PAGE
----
at 02:51 AM

Dangerous combination? Try delicious combination. If blueberries and coconut milk are both healthy on their own (and they are), it strikes me as unlikely that they'd somehow turn deadly when eaten together. In fact, I think they both kind of suck on their own (not that I'm above drinking coconut milk straight from the can; it's just so much better with other foods, and likewise for blueberries). Other saturated fat/glucose combinations I'd recommend include sweet potatoes with butter, root vegetables with tallow, and berries with cream.

65125edd5aafad39b3d5b3a8b4a36bb7

(6092)

on September 20, 2010
at 06:15 PM

In the book Nourishing Traditions, there is a mention of a synergistic combination between sweet potato and butter.

5
77877f762c40637911396daa19b53094

(78467)

on May 07, 2010
at 02:22 AM

here is a link to a loren cordain interview where he references studies on the dangers of saturated fat and a high glucose meal.

http://www.meandmydiabetes.com/2010/03/24/loren-cordain-caution-on-saturated-fats-disaster-with-grains-will-be-public-after-march-25th/

77877f762c40637911396daa19b53094

(78467)

on July 08, 2010
at 11:15 PM

I'll try to dig up some stuff from Prof DeVany's site since he agrees that saturated fat and high glucose meals are dangerous together.

424563ee2575f0620ea221badabb40d7

(272)

on July 08, 2010
at 06:18 PM

thank you, vmary. That talk, together with the comments, is one of the most important sources I've encountered. Do you have any similar ones?

5
0bc6cbb653cdc5e82400f6da920f11eb

(19235)

on May 06, 2010
at 04:16 PM

I can see how the theory behind this idea could work.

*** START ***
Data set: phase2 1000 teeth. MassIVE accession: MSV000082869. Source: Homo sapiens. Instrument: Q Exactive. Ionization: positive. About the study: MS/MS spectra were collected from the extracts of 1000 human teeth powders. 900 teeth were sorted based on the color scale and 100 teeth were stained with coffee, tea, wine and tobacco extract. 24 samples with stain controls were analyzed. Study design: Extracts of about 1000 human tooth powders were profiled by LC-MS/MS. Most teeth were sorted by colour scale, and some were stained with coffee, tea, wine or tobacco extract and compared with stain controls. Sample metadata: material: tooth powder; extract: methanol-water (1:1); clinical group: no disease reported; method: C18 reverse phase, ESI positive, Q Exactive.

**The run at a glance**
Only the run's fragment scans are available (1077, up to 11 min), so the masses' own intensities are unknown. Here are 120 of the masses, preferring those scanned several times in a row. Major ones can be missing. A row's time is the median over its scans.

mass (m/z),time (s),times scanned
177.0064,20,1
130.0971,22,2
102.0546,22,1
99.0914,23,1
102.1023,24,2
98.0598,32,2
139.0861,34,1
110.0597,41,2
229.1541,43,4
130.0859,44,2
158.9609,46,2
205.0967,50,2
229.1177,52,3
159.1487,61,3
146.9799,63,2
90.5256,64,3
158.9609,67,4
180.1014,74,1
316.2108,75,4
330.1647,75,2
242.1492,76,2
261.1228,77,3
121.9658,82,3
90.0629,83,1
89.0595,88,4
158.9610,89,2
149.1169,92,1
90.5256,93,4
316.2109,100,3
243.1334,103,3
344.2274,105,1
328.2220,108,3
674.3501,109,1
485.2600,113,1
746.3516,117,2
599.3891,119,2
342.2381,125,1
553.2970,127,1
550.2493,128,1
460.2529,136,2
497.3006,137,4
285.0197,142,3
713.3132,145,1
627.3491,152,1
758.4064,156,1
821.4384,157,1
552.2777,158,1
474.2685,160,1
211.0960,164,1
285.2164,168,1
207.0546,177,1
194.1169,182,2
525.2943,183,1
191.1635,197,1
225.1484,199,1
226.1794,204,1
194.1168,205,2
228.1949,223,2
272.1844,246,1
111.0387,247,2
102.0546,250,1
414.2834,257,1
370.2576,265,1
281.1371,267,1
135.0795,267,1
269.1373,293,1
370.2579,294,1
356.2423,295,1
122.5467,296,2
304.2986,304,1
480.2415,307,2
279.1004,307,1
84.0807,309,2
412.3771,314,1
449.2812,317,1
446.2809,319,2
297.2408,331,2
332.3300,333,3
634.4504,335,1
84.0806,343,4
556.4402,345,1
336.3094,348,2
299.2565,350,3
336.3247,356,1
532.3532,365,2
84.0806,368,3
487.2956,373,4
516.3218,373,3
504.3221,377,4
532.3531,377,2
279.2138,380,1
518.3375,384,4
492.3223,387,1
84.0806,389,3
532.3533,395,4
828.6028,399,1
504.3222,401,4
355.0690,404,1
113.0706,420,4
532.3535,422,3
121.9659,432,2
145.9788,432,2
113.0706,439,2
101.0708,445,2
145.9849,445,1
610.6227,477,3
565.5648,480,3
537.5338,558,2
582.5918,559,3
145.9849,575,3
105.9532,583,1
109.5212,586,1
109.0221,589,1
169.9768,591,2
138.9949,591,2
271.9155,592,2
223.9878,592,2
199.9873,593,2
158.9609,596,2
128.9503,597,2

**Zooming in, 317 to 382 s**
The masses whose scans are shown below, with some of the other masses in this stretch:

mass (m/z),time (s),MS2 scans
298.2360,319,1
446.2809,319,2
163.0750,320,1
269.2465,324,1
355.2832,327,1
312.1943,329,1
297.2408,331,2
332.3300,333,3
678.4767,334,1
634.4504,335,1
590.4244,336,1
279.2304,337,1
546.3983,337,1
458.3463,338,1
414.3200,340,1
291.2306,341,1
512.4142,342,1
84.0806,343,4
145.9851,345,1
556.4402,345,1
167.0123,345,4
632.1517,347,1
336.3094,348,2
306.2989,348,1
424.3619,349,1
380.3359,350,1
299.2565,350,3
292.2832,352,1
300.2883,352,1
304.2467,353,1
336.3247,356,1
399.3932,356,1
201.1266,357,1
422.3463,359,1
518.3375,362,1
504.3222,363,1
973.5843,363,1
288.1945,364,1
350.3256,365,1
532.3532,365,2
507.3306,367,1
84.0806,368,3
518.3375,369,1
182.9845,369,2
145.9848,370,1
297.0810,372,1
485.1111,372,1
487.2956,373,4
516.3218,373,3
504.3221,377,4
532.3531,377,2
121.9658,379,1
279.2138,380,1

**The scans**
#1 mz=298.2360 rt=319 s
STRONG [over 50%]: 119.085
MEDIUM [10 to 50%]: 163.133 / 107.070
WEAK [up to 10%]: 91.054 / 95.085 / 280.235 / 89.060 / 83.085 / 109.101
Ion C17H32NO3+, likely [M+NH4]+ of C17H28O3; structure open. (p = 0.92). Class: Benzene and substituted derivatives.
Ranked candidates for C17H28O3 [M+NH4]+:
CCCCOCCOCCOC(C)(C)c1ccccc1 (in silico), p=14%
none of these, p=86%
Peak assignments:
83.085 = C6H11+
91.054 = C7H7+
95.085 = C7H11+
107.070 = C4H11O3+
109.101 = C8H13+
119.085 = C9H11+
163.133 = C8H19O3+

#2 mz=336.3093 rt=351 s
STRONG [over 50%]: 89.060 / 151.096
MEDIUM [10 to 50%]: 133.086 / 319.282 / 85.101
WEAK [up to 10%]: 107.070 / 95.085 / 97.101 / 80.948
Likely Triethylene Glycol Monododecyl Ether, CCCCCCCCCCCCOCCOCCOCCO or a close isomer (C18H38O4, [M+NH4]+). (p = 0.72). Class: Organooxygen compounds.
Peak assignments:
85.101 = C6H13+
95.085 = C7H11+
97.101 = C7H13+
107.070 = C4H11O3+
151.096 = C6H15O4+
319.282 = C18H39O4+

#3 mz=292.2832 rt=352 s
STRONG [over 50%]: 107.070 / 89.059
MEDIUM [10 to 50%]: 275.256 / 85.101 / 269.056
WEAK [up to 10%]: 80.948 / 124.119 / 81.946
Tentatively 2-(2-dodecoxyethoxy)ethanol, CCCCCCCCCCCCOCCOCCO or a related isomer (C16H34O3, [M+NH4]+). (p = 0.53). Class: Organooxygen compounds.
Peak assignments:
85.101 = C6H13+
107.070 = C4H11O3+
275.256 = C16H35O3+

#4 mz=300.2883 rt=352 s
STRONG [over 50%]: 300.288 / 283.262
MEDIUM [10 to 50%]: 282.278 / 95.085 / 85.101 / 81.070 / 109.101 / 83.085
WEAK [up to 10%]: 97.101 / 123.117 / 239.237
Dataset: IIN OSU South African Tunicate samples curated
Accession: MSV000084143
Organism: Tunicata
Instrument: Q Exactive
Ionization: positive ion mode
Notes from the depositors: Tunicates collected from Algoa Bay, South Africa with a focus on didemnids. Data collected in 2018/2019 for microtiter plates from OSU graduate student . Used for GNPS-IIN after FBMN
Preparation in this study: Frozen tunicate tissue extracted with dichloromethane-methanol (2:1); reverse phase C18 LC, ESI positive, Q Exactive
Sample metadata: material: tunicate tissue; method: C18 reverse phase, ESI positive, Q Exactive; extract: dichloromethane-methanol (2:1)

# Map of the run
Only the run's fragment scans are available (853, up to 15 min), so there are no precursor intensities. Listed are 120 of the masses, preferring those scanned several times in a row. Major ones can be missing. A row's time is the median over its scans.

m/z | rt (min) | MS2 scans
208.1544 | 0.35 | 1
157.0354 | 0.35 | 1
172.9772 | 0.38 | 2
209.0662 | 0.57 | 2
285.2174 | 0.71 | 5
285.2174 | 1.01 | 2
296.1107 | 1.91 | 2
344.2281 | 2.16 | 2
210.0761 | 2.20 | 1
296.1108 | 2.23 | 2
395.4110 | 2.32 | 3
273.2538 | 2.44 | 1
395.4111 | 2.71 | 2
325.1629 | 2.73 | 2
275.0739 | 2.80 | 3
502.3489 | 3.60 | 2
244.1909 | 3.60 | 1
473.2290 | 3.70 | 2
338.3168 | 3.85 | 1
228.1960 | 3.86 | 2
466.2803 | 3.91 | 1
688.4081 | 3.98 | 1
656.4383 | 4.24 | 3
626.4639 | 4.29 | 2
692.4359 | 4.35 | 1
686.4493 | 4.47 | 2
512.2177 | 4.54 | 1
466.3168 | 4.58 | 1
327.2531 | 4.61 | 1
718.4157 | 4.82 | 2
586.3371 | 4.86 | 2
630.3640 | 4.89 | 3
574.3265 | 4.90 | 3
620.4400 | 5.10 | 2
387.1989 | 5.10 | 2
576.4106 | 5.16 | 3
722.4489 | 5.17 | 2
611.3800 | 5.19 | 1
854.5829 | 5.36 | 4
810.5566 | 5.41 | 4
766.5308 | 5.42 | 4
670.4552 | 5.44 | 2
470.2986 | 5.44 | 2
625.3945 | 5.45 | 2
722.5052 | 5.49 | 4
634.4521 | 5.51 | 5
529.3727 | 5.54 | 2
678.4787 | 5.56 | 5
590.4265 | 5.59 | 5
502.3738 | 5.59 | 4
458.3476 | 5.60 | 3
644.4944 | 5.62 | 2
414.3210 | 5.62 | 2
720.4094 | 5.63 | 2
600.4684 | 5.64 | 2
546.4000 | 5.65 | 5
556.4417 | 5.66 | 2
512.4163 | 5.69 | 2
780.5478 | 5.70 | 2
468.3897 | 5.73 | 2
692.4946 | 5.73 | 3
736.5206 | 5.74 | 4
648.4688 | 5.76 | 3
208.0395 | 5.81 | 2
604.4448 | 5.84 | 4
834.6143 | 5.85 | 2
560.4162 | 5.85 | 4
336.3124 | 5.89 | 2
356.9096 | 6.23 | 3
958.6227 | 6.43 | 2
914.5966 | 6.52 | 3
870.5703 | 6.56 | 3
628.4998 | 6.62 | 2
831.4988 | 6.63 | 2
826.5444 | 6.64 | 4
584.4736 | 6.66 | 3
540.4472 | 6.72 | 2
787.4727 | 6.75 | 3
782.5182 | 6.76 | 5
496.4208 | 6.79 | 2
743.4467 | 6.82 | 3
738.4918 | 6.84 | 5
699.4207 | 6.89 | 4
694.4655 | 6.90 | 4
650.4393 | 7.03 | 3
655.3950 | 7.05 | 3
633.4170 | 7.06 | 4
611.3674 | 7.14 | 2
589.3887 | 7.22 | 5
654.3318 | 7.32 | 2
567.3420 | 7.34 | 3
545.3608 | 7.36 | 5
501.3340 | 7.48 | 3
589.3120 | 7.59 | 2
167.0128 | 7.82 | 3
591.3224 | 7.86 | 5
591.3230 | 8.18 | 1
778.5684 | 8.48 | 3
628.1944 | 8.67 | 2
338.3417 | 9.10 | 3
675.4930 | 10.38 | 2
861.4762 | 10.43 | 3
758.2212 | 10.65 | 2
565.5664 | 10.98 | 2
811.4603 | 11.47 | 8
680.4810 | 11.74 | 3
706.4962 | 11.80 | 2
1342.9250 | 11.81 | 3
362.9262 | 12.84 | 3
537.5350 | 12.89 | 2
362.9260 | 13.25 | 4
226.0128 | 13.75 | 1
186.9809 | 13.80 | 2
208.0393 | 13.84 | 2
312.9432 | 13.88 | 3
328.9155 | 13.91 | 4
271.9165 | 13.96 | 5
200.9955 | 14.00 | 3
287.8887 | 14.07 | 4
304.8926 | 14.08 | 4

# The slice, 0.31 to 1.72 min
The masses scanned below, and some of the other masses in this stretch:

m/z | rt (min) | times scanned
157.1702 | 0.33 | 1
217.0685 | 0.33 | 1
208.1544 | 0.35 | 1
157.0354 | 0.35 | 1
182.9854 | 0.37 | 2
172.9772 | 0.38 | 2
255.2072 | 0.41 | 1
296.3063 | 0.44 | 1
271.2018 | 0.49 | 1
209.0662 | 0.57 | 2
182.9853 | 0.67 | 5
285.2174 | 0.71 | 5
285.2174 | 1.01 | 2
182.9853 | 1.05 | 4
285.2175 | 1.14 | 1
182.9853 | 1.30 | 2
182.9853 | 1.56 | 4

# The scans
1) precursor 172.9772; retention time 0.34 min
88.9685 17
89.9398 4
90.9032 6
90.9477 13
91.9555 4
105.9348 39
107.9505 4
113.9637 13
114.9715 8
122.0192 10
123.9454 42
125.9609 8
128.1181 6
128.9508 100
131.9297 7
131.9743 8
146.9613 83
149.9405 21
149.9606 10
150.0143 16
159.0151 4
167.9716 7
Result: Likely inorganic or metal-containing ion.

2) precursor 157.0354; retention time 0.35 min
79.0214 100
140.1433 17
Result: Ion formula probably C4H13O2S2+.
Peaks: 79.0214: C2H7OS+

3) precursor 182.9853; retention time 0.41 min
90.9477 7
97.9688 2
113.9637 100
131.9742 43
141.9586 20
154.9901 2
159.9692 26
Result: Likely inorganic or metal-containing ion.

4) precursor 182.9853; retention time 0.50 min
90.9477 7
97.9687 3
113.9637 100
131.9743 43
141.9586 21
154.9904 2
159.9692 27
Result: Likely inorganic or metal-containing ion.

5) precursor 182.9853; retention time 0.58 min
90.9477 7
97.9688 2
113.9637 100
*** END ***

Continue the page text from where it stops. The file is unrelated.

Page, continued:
Long chain saturated fats, like palmitic acid, can induce insulin resistance. In a diet lower in carbs this is probably not be a problem. But maybe eating a large quantitiy of saturated fat together with a large quantity of glucose or starch could cause a problems.

Regularly reducing your insulin resistance at the same time as flooding your blood with glucose is unlikely to be a good idea. Muscle resistance to insulin would mean more glucose would be converted to fat and more of the fat would be pushed into the fat cells by the high insulin.

It would be likely to be irrelevant in the case of fruit and cream, the amount of glucose quite low. I don't think it would apply to coconut fat anyway as there is not much long chain fatty acids in it.

How relevant any of this is is another question.

Bdcb2101fd3f1853cfd645094d8ad086

on September 08, 2010
at 05:29 PM

Matthew, can you link to a study about insulin resistance and long chain fatty acids? I seem to remember this topic being dealt with -- harshly -- on the Hyperlipid blog, where it turned out the fat used in the supporting study was 17% trans-fats from Proctor and Gamble.

65125edd5aafad39b3d5b3a8b4a36bb7

(6092)

on September 20, 2010
at 06:14 PM

Peter at Hyperlipid has talked about this. Insulin resistance from saturated fat would seem to make sense, if the result was to keep that glucose from going to peripheral organs, which can run off the fat, and leave the glucose available for the brain and blood cells instead.

4
Fcaeaac15cf6568f2825b230731d5a7d

(529)

on May 06, 2010
at 05:26 AM

This sounds like it is along the same lines as Dr. Davis' butter makes you fat nonsense, to which Peter at hyperlipid provided a sound rebuttal.